Remodeling Survey Shines Light on Homeowner Sentiment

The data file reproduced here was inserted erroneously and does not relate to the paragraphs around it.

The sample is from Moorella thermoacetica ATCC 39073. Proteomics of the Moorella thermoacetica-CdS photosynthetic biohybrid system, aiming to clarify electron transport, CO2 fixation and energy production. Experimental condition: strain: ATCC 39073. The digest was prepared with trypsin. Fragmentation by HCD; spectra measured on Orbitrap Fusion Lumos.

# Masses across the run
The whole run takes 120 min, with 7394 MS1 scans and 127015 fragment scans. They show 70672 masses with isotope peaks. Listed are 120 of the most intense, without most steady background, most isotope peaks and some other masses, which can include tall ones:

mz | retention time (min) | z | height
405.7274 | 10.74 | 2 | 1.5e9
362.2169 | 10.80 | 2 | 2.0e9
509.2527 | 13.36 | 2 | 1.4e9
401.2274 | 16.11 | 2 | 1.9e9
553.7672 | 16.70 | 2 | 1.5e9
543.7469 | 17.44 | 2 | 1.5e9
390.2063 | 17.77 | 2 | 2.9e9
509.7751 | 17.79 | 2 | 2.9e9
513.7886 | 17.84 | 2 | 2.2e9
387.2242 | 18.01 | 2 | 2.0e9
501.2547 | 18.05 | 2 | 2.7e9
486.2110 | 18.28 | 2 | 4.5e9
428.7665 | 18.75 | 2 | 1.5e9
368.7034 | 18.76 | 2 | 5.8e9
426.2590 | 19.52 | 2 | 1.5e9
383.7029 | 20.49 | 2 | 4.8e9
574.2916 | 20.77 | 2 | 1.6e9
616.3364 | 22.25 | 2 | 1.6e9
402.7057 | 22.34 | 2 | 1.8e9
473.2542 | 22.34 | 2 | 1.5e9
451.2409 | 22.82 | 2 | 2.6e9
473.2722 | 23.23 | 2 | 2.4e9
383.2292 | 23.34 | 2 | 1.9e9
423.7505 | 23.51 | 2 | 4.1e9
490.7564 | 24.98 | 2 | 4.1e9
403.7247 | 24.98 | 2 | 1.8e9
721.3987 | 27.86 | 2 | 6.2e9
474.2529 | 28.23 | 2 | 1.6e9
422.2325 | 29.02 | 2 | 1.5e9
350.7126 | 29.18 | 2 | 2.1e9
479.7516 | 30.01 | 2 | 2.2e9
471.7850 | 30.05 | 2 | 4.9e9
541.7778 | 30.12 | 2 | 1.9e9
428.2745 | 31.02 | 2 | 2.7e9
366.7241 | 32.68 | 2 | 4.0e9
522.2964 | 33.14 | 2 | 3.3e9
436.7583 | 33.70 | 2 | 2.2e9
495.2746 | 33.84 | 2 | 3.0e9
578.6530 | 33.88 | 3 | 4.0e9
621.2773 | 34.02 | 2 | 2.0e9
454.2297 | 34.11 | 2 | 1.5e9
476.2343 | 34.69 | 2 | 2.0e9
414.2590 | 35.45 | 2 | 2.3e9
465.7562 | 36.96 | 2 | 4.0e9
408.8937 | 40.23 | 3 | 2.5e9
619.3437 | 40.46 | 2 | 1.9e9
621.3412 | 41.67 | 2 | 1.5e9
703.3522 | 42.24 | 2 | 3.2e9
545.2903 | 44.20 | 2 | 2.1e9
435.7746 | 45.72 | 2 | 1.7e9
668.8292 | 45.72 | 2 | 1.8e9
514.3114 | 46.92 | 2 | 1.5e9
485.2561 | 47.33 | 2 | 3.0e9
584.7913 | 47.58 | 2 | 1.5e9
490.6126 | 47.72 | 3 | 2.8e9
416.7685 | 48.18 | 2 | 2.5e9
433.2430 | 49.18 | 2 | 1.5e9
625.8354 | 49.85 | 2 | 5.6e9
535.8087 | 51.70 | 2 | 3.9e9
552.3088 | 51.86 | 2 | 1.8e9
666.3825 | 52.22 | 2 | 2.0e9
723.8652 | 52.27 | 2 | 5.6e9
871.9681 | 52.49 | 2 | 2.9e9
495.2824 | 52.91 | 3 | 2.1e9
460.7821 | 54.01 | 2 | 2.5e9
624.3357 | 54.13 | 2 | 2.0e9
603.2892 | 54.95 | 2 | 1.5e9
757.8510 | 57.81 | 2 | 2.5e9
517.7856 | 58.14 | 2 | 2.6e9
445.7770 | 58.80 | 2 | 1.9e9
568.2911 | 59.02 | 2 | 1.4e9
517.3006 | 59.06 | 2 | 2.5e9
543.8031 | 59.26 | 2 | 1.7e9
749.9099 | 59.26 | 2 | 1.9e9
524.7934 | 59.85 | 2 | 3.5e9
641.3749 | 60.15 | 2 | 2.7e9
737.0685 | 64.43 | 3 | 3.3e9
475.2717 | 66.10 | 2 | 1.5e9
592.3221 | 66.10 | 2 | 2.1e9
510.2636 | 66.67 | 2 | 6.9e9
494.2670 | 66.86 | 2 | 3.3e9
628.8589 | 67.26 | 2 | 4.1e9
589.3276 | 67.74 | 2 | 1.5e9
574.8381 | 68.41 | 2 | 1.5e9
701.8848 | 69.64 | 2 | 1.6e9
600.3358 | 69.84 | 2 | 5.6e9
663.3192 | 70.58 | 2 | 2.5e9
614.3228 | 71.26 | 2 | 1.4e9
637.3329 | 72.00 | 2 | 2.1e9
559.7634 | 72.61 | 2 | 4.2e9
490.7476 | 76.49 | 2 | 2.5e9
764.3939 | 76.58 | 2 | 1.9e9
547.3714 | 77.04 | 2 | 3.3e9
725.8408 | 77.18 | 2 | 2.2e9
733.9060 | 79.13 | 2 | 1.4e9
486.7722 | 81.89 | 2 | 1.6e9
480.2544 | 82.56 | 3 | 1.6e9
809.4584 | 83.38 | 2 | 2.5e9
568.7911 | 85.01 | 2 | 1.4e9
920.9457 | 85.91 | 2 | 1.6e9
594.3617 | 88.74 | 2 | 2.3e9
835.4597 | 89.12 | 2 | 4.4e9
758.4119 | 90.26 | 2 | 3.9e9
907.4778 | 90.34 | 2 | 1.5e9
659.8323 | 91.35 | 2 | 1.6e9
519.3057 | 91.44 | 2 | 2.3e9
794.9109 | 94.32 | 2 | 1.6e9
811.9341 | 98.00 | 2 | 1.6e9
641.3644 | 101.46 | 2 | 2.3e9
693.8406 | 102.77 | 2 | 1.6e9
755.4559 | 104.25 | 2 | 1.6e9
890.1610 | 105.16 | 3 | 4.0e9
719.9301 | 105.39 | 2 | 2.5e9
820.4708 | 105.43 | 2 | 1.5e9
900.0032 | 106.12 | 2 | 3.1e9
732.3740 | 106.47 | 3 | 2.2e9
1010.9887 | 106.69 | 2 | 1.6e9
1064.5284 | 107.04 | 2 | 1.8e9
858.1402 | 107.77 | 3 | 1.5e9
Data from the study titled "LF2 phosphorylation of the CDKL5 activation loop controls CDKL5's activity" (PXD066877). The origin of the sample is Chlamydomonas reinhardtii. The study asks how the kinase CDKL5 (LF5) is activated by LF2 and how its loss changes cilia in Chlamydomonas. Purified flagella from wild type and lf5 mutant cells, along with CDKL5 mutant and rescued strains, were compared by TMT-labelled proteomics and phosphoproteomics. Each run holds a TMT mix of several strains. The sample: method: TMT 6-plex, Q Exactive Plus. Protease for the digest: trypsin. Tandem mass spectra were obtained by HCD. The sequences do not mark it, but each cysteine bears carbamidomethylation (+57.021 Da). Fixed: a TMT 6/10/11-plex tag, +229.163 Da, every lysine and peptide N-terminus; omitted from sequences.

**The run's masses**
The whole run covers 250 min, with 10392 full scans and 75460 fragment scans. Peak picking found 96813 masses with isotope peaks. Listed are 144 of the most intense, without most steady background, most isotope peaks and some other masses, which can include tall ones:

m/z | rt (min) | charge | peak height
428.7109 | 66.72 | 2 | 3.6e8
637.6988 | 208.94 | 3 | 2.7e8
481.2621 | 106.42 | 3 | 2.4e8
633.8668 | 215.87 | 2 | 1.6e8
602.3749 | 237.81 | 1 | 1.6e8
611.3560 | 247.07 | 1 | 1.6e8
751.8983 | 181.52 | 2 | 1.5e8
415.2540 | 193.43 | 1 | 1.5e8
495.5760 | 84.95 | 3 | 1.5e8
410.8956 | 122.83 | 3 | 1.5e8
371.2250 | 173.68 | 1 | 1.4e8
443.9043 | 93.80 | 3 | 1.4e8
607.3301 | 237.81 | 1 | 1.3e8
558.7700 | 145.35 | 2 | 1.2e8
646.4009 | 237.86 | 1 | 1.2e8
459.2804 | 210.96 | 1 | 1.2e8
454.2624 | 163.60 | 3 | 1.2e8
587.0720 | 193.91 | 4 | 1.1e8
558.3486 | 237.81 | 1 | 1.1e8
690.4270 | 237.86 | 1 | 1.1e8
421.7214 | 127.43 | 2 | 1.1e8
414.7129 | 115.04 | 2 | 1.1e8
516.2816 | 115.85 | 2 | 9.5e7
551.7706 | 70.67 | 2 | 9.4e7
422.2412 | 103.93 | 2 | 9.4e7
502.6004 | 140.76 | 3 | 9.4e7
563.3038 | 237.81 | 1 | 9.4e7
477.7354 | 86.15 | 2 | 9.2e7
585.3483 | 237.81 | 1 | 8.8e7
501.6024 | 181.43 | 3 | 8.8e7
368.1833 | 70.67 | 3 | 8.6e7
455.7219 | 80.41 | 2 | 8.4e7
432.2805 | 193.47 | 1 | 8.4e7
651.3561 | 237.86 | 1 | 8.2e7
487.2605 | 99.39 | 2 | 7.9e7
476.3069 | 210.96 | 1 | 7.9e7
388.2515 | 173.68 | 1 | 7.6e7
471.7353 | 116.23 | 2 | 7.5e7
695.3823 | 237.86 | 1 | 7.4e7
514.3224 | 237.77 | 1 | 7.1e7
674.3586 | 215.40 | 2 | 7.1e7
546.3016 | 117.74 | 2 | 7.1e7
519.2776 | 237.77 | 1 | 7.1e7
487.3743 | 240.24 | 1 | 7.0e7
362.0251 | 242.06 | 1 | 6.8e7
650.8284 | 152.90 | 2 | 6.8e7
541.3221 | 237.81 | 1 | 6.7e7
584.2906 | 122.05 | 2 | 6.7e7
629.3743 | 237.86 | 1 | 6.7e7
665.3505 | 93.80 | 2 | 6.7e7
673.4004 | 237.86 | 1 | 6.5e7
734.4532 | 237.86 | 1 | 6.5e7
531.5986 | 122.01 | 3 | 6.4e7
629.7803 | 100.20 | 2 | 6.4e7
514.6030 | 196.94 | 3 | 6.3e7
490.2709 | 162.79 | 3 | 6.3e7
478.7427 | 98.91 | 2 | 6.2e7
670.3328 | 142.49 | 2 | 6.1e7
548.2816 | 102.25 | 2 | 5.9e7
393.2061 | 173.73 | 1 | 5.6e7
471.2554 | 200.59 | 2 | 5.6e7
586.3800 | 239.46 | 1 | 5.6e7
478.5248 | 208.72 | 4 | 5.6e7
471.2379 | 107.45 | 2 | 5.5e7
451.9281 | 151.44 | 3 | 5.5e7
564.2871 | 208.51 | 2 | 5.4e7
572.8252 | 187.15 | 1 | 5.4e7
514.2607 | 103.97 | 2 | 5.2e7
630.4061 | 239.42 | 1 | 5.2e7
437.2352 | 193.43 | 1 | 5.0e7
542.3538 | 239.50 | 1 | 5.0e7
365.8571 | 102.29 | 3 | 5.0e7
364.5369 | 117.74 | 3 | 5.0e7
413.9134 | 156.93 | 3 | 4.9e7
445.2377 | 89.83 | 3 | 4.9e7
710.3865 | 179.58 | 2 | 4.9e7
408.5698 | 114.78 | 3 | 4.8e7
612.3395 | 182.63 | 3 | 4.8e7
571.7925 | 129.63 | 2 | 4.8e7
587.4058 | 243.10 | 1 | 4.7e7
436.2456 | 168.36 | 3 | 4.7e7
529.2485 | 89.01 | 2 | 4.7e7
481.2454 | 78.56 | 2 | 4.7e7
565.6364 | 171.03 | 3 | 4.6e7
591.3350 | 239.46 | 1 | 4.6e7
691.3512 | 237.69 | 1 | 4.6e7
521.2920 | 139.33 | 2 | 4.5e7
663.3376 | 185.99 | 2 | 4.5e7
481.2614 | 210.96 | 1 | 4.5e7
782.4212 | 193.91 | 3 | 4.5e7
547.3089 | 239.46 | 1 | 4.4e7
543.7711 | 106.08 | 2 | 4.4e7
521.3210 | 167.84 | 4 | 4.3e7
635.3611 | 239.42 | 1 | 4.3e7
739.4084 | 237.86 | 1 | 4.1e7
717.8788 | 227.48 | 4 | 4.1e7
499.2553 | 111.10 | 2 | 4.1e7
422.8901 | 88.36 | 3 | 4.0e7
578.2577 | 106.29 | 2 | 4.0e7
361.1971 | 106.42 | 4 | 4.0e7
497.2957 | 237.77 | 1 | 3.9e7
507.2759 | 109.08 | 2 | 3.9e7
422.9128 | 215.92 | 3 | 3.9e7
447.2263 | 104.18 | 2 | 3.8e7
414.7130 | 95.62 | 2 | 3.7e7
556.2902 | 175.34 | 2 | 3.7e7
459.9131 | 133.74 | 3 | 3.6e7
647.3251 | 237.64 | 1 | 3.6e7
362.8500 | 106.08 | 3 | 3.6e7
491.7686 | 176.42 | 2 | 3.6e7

first_img Governmental Measures Target Expanded Access to Affordable Housing 2 days ago Remodeling Survey Shines Light on Homeowner Sentiment Demand Propels Home Prices Upward 2 days ago About Author: David Wharton Previous: The Most Affordable College Town Is … Next: Michael R. Bright Nominated to Head Ginnie Mae Share Save aging in place Consumer Sentiment Home Prices NAHB National Association of Home Builders remodeling Remodeling Market Index 2018-05-15 David Wharton  Print This Post Governmental Measures Target Expanded Access to Affordable Housing 2 days ago in Daily Dose, Featured, Journal, Market Studies, News Subscribe The Week Ahead: Nearing the Forbearance Exit 2 days ago Home / Daily Dose / Remodeling Survey Shines Light on Homeowner Sentiment Related Articlescenter_img Data Provider Black Knight to Acquire Top of Mind 2 days ago David Wharton, Managing Editor at the Five Star Institute, is a graduate of the University of Texas at Arlington, where he received his B.A. in English and minored in Journalism. Wharton has over 16 years’ experience in journalism and previously worked at Thomson Reuters, a multinational mass media and information firm, as Associate Content Editor, focusing on producing media content related to tax and accounting principles and government rules and regulations for accounting professionals. Wharton has an extensive and diversified portfolio of freelance material, with published contributions in both online and print media publications. Wharton and his family currently reside in Arlington, Texas. He can be reached at [email protected] The Best Markets For Residential Property Investors 2 days ago May 15, 2018 2,240 Views Tagged with: aging in place Consumer Sentiment Home Prices NAHB National Association of Home Builders remodeling Remodeling Market Index Sign up for DS News Daily Data Provider Black Knight to Acquire Top of Mind 2 days ago Servicers Navigate the Post-Pandemic World 2 days ago Discovering why homeowners choose to remodel can reveal unexpected insights into attitudes and expectations about the current housing market. According to the latest Remodeling Market Index (RMI), released quarterly by the National Association of Home Builders, the number of homeowners who cite “desire to be able to age in place” as a reason for wanting to remodel their homes was trending upward in Q1 2018.With many homeowners facing surging home prices, increasing interest rates, and limited inventory, staying put in an existing home is likely gaining appeal for more people than it otherwise would. The Remodeling Market Index survey results suggest more homeowners are thinking about staying in their current homes rather than shopping around, so it makes sense that they would want to repair and revitalize that home for the long haul.“Aging in place” wasn’t the most popular reason given for wanting to remodel, however. That honor, according to the RMI, was the “desire for newer/better amenities.” The survey asked remodelers “to rate how often their customers cite particular reasons for remodeling on a scale of 1 to 5, where 1 indicates never or almost never, and 5 is very often.” The “desire for newer/better amenities” received a 4.3 rating on the Q1 RMI.The next most-common remodeling reason cited was “need to repair/replace old components” at 4.1, followed by “desire/need for more space” at 3.8 and then “want to avoid moving/buying another home” at 3.5. The desire to age in place came in fifth with a rating of 3.4.However, while it might only be midway up the list, the desire to age in place is experiencing a surge in recent years. In 2012, only 32 percent of remodelers rated that reason as a 4 or 5. That percentage increased steadily over the years until it hit 42 percent in 2017—and then jumped up to 52 percent in 2018.“Repairing a damaged property” tied “want to increase value of home as an investment,” both with a rating of 2.8. Below that was “energy efficiency/environmental concerns” with a ranking of 2.4, “change the number of people living in the house” with a 2.3, and “to accommodate multi-generational living” with a 2.2. (That latter factor is a growing trend. According to the Pew Research Center, a record 64 million people lived in multigenerational homes in the United States.)The last two responses on the RMI top 12 were both more geared toward getting homes back on the market. “Getting an ordinary non-distressed property ready for resale” came in 11th with a 1.8 rating, followed by “getting a property ready for REO/short/other distressed sale” with a 1.4. Servicers Navigate the Post-Pandemic World 2 days ago The Best Markets For Residential Property Investors 2 days ago Demand Propels Home Prices Upward 2 days agolast_img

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